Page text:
Diary For Thursday, 06/07/2018: The Grille.My first three eating sessions at The Grille revealed a menu familiar to anyone my age. It’s essentially what we found when we went to the Camellia Grill–which itself is a variation of the basic American diner. In other words, overstuffed sandwiches, breakfasts with omelettes at the center, and–most important–excellent hamburgers. These are six-ounce jobs with ground beef of exactly the right thickness, made crusty all around and on the top and bottom. When I took a gander at it, I couldn’t imagine eating the entire thing. But I did, and here it was, with the crustiness and the juiciness rarely found in hamburgers these days.
And now, the more I think about it, the more I believe that this is the best hamburger I’ve had in a very long time. Certainly, it’s better than post-previous Camellia Grill burgers. But even when I put this one against the old Camellia Grill memories, I find that this new one is a winner. I can hardly wait until the next Grille burger. Which is not a sentiment I feel often when it comes to hamburgers.
Looking at the rest of the package, we find French fries, hash browns, and a few other possible side dishes. Of them the fries are the best, served immediately from the fryer and so hot that you’d better wait a minute before stuffing the first handful down your throat. These fries are not hand-cut (neither are the hash browns), but I don’t know how they could keep up with the demand if they stuck only with hand-cut.
The meal at which this miraculous hamburger appeared was the day before I ran into three of the owners, found standing in front of the Trader Joe’s next door. One of these was my fellow WWL Radio talk show host and former Jefferson Parish Sheriff Newell Normand. Hicham Khodr–who also owns the the Gumbo Shop and the real estate under NOLA–was also here. They were a bit surprised when I told them how I felt about the hamburger. But then, I was pretty surprised by my saying this, myself).
Other Opinions. My wife Mary Ann is NOMenu’s hamburger expert. She agrees with my announcement. She also likes the space taken up by The Grille, which surprised me. She doesn’t usually go for utilitarian eateries. But this one is much more comfortable than it looks at first glance.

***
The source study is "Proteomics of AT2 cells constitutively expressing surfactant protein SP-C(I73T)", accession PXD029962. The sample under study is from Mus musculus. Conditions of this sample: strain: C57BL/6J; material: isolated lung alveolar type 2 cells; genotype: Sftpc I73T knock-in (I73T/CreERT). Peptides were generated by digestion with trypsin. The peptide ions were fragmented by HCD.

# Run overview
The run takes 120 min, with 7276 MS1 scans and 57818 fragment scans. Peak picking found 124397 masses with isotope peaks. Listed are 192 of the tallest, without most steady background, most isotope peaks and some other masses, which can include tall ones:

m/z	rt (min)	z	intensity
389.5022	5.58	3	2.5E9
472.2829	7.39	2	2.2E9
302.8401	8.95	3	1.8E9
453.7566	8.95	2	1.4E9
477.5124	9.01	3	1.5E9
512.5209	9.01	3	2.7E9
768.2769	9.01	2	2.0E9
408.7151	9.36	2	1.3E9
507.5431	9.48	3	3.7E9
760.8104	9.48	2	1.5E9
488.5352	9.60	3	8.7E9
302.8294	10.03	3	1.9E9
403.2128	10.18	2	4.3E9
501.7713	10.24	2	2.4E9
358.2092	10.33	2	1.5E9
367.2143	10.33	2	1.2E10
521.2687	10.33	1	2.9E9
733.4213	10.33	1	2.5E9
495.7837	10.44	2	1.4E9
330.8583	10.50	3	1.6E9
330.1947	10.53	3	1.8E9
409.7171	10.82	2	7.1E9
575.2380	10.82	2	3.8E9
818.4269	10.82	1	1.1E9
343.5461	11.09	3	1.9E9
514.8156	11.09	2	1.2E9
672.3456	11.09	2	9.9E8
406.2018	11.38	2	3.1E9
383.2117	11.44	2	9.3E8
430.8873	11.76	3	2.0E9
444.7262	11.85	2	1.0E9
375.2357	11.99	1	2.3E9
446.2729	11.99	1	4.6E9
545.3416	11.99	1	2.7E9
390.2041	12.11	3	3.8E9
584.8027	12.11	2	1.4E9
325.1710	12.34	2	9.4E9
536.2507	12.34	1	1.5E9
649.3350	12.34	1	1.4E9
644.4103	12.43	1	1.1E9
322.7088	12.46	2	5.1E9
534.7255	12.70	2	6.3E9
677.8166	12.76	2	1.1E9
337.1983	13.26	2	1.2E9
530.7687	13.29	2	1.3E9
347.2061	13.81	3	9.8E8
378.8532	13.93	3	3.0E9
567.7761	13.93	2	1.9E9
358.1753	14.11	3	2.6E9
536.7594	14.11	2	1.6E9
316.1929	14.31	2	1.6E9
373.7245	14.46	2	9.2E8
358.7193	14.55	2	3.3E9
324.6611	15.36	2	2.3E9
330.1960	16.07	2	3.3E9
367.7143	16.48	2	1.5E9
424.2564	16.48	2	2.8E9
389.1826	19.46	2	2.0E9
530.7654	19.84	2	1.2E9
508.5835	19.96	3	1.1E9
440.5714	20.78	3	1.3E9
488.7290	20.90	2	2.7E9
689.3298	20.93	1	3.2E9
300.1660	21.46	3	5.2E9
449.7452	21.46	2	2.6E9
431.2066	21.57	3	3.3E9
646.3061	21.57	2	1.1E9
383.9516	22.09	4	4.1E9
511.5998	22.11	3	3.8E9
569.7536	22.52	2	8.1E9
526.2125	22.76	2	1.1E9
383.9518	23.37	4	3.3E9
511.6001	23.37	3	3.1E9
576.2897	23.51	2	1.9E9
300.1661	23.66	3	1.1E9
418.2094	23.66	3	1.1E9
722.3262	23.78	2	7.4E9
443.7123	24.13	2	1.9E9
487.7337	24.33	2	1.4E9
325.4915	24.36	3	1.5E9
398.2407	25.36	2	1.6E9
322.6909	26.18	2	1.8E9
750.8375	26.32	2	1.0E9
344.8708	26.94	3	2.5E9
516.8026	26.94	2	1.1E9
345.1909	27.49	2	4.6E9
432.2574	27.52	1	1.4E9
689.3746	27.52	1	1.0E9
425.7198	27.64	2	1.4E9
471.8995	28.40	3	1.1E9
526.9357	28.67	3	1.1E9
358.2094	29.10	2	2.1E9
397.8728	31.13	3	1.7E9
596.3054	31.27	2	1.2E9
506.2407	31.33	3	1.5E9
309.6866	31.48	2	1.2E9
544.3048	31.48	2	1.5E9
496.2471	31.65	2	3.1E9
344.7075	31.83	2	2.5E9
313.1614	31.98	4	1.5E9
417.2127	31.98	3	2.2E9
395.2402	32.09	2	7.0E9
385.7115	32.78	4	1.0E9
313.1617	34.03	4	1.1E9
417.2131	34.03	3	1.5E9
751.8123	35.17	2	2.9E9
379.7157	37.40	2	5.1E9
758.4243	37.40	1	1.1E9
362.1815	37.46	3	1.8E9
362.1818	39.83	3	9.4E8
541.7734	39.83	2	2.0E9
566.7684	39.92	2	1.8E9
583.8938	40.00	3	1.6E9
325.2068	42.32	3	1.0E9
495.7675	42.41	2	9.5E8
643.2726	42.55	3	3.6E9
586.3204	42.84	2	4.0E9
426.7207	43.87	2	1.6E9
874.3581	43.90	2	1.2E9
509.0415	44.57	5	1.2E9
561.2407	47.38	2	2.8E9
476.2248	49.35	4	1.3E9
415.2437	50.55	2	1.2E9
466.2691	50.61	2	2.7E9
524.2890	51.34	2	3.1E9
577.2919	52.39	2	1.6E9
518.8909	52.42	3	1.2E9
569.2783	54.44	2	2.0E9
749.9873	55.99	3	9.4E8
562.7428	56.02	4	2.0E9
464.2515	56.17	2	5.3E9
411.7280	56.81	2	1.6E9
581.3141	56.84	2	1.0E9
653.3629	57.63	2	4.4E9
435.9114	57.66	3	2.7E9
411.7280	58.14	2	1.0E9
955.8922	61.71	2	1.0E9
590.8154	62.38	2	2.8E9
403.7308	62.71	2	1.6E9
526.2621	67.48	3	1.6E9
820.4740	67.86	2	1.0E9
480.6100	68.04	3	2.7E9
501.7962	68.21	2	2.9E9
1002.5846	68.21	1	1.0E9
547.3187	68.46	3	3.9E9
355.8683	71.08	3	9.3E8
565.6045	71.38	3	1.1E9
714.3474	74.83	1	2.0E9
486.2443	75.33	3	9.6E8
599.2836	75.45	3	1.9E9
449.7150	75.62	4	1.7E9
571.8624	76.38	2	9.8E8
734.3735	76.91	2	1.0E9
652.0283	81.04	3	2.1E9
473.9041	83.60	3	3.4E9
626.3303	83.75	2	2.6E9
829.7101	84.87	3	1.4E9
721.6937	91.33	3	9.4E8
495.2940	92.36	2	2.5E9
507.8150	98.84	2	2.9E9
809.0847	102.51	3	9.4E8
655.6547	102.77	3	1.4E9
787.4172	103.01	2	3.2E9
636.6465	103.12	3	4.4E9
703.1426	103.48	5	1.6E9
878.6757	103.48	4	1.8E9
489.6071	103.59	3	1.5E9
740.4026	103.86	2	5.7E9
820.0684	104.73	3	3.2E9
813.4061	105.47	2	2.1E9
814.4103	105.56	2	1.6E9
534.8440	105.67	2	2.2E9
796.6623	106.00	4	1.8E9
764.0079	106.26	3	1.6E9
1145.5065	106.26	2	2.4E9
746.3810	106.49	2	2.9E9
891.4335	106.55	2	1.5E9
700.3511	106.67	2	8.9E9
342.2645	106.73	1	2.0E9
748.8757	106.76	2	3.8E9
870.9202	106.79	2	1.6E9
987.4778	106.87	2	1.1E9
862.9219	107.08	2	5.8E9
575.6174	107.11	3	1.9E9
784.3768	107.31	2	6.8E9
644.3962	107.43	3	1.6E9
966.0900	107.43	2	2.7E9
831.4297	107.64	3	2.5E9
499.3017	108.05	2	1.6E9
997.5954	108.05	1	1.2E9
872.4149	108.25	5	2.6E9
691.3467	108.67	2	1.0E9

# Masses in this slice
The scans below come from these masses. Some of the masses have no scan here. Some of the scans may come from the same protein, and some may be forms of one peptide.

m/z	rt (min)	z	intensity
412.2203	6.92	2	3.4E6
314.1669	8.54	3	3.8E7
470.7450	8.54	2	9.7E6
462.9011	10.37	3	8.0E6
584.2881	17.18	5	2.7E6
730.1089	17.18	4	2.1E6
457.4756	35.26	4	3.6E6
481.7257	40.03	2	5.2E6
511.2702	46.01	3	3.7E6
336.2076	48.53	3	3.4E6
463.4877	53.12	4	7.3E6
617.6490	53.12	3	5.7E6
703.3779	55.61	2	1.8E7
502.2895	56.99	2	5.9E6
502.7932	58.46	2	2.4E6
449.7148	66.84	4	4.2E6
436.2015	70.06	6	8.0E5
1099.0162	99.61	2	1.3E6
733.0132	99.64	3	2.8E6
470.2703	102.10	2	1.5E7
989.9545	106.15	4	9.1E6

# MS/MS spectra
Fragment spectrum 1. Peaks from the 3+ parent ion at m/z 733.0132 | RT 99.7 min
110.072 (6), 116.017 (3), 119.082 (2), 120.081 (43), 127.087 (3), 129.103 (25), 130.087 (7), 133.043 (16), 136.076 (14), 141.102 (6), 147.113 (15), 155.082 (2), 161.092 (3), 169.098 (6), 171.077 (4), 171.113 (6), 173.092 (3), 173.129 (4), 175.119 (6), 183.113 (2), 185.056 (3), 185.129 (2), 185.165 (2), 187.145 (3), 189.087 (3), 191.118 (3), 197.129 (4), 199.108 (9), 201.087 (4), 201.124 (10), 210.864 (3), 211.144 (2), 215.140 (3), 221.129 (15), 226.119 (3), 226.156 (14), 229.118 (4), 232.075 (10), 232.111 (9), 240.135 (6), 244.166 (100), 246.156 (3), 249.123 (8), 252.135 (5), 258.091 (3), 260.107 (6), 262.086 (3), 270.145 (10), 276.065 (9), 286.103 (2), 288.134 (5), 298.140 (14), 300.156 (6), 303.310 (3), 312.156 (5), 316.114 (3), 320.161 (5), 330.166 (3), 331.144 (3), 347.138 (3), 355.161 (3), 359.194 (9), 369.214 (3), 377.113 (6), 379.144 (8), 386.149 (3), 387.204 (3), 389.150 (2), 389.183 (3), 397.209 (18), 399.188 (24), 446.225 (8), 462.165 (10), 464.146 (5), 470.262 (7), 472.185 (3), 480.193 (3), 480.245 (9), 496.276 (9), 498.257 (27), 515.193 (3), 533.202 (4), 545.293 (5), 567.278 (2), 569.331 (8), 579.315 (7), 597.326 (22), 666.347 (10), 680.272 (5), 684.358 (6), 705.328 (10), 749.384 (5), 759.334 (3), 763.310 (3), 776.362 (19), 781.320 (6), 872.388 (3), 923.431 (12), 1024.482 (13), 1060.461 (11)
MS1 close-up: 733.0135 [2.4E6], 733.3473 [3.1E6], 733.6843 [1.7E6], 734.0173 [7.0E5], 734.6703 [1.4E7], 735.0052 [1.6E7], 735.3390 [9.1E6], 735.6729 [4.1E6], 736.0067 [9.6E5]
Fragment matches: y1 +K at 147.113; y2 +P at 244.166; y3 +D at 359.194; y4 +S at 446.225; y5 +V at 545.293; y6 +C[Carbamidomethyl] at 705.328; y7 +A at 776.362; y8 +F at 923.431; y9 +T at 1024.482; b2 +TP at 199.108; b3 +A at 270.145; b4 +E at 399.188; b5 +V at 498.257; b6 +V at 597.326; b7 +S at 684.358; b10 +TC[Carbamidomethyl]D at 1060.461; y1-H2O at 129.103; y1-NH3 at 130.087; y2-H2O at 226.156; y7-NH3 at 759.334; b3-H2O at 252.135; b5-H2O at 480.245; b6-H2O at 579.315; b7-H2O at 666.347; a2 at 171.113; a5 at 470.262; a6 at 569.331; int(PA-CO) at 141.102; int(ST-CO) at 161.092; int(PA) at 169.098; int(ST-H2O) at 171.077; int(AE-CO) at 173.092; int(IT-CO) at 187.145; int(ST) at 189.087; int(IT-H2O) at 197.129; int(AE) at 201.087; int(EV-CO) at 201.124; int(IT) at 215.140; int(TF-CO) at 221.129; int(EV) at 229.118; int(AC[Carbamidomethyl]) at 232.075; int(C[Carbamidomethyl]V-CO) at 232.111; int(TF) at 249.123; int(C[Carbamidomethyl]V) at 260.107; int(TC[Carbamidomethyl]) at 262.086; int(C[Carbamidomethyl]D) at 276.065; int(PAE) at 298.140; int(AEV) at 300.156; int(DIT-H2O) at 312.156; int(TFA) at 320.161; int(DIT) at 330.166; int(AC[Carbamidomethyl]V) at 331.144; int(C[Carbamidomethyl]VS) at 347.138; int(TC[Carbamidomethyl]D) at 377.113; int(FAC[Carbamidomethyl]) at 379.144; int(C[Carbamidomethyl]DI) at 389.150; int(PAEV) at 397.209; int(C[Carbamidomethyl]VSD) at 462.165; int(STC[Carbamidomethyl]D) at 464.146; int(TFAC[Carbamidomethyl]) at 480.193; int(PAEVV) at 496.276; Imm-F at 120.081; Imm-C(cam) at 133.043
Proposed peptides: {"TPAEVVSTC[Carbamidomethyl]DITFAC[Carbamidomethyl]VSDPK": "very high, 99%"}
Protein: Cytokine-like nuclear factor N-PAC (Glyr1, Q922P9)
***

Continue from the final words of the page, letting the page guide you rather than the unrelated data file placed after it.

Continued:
This leaves one more consideration in the “Is This The Reborn Camellia Grille?” In its heyday, the Camellia Grill was dominate by Harry Tervalon, the best-loved waiter in the history of New Orleans dining. The waiters now found at the counter don’t have the same style as Harry did–but how could one expect that?
I see myself coming here pretty often in the coming months, as I try to puzzle my way through the psychological matters in this new icon. Some of the evidence is obvious. The Grille doesn’t cook the fluffy omelettes of the old days. There’s much more variety inside these new pillows of eggs. On the other hand, even when the Camellia Grill was peaking, I thought the soufflee-like omelettes were too dry for my tastes. The new ones are also on the dry side, but contain more other ingredients.
I would also say that the new sandwiches on the wide-ranging menu are not uniformly created. Either too much filling or not enough, and that the menu in general has about twice as many elements than one can keep straight in the mind.
But the singular achievement of making such a fine hamburger stands tall. I wonder whether I’ll still by giving these enthusiastic accolades a year from now. Or whether The Grille will be better still as it grows and attaches more customers to its buns. I wonder whether it will become a late-night phenomenon. It would be great to have The Grille as a 24-hour operation. Of course, that’s easy for me to say, and much harder to staff.
The Grille. Metairie: 504-304-3304.